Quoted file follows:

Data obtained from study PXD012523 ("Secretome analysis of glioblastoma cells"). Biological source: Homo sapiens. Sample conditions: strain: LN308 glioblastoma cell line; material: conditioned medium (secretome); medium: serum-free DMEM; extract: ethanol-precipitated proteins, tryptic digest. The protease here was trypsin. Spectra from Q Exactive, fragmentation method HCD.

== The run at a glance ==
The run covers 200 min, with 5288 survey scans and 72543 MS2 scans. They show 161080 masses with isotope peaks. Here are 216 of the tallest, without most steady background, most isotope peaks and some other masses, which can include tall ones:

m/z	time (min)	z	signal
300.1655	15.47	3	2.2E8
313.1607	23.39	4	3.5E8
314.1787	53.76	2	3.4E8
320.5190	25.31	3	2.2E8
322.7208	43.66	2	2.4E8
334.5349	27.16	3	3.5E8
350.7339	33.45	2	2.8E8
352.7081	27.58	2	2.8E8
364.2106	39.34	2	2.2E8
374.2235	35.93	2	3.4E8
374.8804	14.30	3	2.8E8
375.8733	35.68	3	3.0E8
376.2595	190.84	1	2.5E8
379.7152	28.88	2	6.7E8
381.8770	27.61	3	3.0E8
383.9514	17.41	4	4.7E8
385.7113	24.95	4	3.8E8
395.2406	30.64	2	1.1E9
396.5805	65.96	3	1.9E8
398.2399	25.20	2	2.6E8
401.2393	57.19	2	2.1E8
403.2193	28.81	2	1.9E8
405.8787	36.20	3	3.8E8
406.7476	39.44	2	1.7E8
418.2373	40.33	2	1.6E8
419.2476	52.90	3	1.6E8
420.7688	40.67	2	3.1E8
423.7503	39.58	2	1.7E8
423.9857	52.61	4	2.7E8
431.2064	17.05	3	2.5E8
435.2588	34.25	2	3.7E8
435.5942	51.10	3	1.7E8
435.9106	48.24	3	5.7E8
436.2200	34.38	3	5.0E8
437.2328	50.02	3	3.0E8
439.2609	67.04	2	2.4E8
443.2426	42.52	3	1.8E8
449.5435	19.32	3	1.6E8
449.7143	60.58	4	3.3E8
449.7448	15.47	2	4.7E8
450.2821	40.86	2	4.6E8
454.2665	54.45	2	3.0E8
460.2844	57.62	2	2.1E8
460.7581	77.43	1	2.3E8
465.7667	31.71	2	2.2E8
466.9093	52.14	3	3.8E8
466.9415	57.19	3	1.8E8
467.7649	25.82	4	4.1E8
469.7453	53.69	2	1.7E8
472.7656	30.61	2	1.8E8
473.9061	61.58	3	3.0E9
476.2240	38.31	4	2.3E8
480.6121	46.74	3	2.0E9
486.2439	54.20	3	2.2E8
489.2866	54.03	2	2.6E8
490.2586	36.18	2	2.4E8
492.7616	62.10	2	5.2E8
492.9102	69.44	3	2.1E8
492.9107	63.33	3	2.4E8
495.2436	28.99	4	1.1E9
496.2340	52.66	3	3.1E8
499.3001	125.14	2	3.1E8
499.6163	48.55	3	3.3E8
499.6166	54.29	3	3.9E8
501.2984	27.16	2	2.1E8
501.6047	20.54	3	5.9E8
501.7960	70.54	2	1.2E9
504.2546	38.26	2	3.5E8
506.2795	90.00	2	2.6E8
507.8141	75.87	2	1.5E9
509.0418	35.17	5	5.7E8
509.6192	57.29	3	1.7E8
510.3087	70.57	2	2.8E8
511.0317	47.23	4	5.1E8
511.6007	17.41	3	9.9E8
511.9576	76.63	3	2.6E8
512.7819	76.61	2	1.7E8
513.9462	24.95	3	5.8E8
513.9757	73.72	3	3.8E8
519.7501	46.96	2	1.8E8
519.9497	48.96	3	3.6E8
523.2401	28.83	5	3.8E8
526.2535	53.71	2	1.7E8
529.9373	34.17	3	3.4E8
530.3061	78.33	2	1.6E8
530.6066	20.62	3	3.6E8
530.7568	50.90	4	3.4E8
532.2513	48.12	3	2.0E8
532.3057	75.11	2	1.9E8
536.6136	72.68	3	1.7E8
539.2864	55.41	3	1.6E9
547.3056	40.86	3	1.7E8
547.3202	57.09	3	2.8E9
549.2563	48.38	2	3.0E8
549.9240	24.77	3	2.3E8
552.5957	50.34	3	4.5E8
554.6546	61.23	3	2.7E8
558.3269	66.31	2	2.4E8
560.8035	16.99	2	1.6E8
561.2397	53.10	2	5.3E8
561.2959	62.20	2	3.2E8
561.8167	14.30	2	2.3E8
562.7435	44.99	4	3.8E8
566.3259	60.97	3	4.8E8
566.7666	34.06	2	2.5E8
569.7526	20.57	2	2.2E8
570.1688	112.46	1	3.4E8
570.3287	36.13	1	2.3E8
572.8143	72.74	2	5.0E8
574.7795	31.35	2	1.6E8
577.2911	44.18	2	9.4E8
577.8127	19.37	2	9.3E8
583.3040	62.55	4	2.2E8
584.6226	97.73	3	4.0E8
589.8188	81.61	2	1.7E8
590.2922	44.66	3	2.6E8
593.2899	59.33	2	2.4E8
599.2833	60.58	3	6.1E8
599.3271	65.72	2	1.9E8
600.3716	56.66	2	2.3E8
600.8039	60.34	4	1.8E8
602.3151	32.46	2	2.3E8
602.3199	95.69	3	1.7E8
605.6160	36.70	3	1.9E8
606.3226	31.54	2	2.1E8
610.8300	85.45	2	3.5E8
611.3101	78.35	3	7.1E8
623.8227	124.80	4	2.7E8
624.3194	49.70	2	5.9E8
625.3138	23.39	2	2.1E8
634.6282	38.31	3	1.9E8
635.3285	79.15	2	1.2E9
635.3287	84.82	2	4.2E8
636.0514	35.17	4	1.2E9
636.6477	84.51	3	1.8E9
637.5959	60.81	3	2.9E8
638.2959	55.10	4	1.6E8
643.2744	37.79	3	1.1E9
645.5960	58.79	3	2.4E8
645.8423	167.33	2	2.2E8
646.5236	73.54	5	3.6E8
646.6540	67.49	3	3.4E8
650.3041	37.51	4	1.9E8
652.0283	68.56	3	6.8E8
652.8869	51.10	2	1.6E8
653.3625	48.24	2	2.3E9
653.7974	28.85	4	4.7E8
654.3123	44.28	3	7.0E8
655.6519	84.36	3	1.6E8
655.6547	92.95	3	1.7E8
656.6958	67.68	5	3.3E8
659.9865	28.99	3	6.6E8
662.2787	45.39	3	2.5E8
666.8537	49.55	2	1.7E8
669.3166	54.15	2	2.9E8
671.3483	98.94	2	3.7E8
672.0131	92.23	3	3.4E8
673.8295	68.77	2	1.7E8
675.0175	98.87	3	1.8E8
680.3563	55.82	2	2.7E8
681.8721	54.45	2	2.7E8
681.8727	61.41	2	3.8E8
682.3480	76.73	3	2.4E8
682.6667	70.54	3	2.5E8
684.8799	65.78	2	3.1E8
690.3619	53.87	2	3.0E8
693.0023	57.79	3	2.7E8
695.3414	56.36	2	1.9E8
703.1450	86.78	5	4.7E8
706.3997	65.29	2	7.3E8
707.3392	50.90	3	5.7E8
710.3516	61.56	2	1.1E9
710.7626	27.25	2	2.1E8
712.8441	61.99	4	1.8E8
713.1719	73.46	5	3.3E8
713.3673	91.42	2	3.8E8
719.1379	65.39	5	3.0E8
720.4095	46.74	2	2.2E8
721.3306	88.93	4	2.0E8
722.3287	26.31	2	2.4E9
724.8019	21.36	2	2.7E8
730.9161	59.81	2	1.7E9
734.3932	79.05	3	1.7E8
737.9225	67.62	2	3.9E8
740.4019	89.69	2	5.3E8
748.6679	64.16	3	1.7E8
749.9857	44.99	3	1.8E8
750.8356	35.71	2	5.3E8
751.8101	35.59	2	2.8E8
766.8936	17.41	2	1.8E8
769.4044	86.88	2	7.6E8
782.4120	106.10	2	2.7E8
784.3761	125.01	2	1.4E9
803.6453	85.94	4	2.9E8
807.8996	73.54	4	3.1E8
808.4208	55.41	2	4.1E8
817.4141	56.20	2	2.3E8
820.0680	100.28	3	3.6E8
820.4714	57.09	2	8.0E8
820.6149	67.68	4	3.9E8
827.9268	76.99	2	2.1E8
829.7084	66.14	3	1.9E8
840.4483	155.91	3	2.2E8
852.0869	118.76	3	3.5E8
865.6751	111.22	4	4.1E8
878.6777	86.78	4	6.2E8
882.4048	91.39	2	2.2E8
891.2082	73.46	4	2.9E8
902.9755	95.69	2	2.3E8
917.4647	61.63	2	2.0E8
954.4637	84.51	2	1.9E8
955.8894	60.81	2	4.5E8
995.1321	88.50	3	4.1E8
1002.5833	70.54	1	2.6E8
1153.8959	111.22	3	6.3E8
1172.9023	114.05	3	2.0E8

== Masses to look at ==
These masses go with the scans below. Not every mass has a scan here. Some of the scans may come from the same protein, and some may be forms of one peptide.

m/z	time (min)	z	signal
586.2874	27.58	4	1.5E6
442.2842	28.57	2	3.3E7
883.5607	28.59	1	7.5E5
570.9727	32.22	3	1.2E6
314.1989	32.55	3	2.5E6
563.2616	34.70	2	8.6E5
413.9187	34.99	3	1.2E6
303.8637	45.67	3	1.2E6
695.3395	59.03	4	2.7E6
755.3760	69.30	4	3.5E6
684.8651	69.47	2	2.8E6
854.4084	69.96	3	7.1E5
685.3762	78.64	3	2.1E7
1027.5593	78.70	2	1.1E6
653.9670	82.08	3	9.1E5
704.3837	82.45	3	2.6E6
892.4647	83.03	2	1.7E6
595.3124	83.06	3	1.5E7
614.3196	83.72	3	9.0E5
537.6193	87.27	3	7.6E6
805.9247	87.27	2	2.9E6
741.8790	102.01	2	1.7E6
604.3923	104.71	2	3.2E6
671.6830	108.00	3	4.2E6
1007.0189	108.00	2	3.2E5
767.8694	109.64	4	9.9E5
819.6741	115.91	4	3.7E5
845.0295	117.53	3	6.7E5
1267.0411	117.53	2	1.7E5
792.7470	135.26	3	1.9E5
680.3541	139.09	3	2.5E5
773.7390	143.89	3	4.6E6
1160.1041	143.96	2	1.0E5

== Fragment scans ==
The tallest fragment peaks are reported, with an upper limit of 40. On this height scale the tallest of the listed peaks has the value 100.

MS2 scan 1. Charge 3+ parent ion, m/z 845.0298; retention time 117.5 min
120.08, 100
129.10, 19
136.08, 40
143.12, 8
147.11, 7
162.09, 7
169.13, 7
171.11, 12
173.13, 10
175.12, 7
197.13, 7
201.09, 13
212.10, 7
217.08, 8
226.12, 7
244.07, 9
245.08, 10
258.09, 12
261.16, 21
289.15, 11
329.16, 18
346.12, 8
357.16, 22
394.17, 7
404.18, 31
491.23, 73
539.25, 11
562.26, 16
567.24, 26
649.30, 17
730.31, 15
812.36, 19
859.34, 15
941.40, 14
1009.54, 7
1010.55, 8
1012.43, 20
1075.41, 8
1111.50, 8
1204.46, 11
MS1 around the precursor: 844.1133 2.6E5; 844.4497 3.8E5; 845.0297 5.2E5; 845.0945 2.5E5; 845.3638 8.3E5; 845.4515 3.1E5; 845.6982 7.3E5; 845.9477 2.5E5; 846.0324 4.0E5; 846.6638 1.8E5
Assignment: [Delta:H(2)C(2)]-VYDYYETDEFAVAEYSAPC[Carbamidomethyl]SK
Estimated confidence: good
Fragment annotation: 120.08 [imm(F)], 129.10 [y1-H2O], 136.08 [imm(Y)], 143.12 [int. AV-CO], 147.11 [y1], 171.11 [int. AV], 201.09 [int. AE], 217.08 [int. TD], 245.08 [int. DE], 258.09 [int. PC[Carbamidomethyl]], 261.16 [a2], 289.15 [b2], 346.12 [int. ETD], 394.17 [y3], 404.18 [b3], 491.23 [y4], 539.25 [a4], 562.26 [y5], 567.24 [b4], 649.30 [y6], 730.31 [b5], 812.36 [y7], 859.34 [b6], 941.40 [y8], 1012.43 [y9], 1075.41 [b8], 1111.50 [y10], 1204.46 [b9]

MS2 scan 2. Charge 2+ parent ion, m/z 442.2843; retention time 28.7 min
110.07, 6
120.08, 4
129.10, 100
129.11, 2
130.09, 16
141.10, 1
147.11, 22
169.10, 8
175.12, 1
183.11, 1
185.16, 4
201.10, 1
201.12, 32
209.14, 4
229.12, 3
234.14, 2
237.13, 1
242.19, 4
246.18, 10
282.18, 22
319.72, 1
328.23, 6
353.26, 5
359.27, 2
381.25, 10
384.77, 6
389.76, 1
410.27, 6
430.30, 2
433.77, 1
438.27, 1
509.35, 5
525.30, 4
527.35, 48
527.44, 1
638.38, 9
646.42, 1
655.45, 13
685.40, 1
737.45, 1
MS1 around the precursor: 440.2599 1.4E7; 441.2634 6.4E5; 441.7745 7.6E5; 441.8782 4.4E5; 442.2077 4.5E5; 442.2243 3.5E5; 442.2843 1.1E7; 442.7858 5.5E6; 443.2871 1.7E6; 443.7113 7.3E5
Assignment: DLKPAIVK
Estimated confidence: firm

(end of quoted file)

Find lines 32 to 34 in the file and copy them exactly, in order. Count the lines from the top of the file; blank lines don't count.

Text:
423.7503	39.58	2	1.7E8
423.9857	52.61	4	2.7E8
431.2064	17.05	3	2.5E8